Note, the format of my Short and Sweet reviews differs in that they simply comprise the book blurb and a short response (hence, the short and sweet). Sometimes I have too many books to do a full-length review. At other times, like now, tennis elbow and a torn tendon makes too much writing difficult. As such, I’ve decided to devote longer reviews to Australian authors until such time as my injury clears.
As soon as I saw the cover of The Italian Girl, I was drawn to it. Why is the girl running? Is she running to something/someone, or away? I had to find out …
Rosanna Menici is just eleven years old when she meets Roberto Rossini, the man who will change her life forever. In the years to come, their destinies are bound together by their extraordinary talents as opera singers and by their enduring but obsessive love for each other – a love that will ultimately affect the lives of all those closest to them. For, as Rosanna slowly discovers, their union is haunted by powerful secrets from the past. Rosanna’s journey takes her from humble beginnings in the back streets of Naples to the glittering stages of the world’s most prestigious opera houses. Set against a dazzling backdrop of evocative locations,The Italian Girl unfolds into a poignant and unforgettable tale of love, betrayal and self-discovery. From the international bestselling author of Hothouse Flower and The Midnight Rose comes The Italian Girl – first published as Aria under the name Lucinda Edmonds.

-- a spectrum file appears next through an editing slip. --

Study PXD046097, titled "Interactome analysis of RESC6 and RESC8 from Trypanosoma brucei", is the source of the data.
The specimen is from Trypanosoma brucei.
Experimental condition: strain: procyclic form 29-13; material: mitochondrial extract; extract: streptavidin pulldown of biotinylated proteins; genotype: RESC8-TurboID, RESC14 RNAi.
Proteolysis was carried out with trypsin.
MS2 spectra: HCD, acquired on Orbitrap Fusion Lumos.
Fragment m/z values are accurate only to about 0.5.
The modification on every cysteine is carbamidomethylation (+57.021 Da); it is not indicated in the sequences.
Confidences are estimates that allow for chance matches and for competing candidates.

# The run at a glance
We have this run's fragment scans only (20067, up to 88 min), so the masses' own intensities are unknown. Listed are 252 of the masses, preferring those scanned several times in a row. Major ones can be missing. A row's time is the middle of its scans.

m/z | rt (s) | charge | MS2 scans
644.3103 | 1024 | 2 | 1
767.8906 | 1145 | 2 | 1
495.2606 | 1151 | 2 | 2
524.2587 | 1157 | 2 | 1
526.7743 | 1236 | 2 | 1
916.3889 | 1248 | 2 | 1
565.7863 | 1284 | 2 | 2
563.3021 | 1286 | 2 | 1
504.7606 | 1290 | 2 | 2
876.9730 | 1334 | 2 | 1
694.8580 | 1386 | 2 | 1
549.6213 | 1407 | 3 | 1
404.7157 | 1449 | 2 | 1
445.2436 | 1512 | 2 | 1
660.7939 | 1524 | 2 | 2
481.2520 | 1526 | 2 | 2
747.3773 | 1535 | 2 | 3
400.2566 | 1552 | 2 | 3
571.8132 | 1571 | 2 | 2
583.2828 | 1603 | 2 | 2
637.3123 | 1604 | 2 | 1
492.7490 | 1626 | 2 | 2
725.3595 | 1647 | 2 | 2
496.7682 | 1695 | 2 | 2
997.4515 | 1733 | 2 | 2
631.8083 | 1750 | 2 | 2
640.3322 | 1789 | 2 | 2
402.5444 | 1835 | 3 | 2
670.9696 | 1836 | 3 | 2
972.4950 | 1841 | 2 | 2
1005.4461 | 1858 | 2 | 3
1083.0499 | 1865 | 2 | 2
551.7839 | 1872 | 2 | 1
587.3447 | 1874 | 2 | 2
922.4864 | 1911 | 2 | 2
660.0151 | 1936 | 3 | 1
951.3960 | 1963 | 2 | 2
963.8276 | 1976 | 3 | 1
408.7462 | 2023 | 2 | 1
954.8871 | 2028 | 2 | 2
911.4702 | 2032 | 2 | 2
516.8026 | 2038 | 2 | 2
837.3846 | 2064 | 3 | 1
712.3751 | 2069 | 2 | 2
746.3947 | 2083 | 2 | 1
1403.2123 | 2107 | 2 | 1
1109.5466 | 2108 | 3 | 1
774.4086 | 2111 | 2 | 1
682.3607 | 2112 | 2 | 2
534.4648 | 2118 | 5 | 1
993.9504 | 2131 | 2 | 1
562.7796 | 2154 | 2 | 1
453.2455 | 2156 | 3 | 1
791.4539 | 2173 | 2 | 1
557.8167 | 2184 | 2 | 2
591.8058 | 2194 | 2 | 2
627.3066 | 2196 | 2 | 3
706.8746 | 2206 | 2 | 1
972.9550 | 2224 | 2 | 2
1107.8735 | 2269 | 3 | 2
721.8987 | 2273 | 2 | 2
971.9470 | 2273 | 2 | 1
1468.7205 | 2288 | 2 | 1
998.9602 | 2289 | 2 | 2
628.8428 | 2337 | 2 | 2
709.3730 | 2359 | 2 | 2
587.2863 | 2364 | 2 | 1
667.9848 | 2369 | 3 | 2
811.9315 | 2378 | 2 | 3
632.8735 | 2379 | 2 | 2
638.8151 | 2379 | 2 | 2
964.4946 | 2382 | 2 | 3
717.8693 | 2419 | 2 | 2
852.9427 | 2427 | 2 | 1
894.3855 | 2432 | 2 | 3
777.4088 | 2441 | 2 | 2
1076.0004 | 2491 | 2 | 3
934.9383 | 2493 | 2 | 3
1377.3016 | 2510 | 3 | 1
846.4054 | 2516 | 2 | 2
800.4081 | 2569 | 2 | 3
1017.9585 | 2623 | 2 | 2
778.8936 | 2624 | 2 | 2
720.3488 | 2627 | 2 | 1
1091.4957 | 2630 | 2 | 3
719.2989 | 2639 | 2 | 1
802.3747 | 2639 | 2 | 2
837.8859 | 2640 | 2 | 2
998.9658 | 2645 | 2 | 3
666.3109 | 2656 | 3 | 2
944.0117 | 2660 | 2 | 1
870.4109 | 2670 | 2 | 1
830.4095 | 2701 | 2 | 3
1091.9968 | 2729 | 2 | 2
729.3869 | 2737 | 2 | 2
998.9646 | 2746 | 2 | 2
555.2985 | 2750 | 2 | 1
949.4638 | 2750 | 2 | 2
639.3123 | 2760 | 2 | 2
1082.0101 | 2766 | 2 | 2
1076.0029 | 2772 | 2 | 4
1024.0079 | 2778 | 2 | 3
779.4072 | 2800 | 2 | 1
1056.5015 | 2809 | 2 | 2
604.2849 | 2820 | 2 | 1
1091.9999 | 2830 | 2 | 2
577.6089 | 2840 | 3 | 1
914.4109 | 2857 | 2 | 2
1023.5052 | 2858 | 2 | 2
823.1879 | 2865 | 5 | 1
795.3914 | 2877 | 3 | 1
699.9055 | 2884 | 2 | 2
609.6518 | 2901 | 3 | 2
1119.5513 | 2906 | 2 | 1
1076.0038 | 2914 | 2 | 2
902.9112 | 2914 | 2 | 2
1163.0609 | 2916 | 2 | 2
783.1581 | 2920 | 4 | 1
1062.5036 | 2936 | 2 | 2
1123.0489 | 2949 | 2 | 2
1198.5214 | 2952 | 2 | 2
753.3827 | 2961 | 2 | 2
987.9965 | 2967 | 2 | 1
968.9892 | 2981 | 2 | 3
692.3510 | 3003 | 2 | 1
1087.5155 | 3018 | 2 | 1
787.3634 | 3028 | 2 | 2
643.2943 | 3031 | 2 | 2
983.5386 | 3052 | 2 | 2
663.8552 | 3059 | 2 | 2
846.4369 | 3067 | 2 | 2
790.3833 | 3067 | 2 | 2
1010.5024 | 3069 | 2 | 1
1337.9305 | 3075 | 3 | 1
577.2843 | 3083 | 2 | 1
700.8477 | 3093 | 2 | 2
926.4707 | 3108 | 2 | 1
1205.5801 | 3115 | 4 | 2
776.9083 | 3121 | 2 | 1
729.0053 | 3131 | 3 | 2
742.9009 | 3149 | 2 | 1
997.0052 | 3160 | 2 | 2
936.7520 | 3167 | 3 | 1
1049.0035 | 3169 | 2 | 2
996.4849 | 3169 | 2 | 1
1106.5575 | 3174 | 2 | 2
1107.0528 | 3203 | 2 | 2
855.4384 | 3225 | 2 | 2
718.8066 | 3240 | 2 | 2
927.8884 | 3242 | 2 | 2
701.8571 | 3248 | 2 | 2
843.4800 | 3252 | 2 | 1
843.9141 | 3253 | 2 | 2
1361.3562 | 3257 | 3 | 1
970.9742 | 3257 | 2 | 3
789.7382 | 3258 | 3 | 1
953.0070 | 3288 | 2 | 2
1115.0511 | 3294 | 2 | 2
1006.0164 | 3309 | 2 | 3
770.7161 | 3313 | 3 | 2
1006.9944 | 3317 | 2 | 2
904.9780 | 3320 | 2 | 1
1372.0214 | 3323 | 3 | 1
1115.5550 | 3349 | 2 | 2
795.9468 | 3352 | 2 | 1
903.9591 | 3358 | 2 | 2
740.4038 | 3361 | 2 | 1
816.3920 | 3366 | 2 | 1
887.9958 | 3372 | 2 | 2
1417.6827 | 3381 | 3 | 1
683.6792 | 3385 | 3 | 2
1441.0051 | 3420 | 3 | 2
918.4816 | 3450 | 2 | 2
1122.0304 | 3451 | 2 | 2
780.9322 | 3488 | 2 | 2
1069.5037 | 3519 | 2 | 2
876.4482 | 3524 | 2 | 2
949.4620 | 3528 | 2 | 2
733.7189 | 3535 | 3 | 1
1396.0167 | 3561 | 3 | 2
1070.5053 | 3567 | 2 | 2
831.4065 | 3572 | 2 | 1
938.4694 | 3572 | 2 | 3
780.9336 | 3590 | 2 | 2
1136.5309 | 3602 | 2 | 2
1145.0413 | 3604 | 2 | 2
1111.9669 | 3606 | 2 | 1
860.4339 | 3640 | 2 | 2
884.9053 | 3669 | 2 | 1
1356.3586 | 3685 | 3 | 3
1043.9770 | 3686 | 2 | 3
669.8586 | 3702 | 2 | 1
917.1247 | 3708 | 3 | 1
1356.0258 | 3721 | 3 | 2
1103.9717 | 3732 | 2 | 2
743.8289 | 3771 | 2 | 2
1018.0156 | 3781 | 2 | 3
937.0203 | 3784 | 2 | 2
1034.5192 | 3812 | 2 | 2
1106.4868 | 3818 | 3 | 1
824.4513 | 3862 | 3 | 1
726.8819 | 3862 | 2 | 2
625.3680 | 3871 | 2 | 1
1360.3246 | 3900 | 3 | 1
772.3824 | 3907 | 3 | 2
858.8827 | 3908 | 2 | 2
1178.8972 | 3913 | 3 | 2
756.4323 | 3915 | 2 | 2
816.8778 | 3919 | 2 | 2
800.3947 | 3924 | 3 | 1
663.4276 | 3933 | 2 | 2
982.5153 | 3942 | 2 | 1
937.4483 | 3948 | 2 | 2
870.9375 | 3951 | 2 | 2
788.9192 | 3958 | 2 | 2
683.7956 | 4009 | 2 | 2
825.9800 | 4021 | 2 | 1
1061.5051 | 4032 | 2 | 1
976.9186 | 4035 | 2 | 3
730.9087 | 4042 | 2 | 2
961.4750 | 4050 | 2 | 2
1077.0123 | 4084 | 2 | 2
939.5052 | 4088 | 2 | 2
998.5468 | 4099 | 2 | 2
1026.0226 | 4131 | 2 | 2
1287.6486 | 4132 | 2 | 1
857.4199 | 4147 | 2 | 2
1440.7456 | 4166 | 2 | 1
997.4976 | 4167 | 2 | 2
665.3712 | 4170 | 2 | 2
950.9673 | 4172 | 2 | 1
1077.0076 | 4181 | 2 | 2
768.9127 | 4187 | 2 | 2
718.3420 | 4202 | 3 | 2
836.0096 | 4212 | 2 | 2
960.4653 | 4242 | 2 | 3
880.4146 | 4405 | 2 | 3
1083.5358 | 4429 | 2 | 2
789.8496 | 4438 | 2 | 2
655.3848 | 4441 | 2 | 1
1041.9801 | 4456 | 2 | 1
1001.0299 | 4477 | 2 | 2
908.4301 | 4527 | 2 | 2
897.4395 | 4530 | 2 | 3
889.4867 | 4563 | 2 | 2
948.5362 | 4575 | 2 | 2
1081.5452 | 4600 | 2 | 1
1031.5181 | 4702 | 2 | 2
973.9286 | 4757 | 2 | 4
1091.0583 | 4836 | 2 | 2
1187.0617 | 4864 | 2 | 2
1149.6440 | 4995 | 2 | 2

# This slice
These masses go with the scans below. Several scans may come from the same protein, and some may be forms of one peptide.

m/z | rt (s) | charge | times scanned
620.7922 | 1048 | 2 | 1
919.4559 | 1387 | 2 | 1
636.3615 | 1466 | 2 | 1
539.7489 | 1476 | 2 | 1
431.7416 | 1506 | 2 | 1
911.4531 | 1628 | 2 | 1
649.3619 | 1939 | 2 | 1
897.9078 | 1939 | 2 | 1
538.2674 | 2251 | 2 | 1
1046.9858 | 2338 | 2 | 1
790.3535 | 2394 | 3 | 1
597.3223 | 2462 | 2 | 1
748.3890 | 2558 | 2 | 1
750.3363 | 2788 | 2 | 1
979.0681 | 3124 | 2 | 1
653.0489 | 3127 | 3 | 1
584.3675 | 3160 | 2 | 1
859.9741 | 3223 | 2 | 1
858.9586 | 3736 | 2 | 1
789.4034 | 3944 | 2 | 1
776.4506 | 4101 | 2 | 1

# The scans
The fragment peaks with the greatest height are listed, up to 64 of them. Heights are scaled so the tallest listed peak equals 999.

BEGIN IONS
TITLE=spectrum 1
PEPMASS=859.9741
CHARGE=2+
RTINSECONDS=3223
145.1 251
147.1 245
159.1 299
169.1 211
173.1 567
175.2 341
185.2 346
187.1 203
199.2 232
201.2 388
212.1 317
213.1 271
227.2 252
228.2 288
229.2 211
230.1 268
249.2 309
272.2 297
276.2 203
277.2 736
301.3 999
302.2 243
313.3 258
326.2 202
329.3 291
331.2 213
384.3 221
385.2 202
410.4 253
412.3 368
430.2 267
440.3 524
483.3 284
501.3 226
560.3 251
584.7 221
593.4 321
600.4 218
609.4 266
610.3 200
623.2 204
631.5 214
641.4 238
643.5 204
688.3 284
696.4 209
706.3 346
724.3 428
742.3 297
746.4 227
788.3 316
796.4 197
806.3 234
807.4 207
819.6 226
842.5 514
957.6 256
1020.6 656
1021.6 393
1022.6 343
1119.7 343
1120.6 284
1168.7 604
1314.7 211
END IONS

Here’s a direct quote:
“Oh principessa, at least you have made me smile. Of course I wish to make love to you, because you are so very beautiful. But it’s something more than that. It’s a very strange experience for a man who has not had these feelings before. Truthfully, I want to please you, I want your happiness, I care what you think of me. I was so very shocked when you slapped me, not from anger, but because I couldn’t bear to think of you hating me, that your opinion of me was so low.” (Roberto, in The Italian Girl)
Lucinda Riley originally wrote The Italian Girl seventeen years ago as Aria, and following a request from her publisher updated and re-edited the book for a fresh release. It’s a long book (more than 570 pages), but surprisingly fast to read. Themes of obsessive love are explored with a light touch, avoiding the darker aspects of obsession and betrayal, keeping the tone light and the focus on love and (mostly) happy endings. I found myself more interested in the secondary love story of Abi and Lucas (who was training to become a priest, so some wonderful romantic conflict there) and felt that the dialogue was stilted at times. The Italian Girl will suit those looking a story with plenty of drama and glamour as befitting the opera/art world, providing escapism without digging too deep; since that was what I was after at the time, it hit the spot.
Available from good bookstores and Pan Macmillan (RRP $29.99). My copy was courtesy of Pan Macmillan.
Bookish treat: A cappuccino and biscotti … mmmm.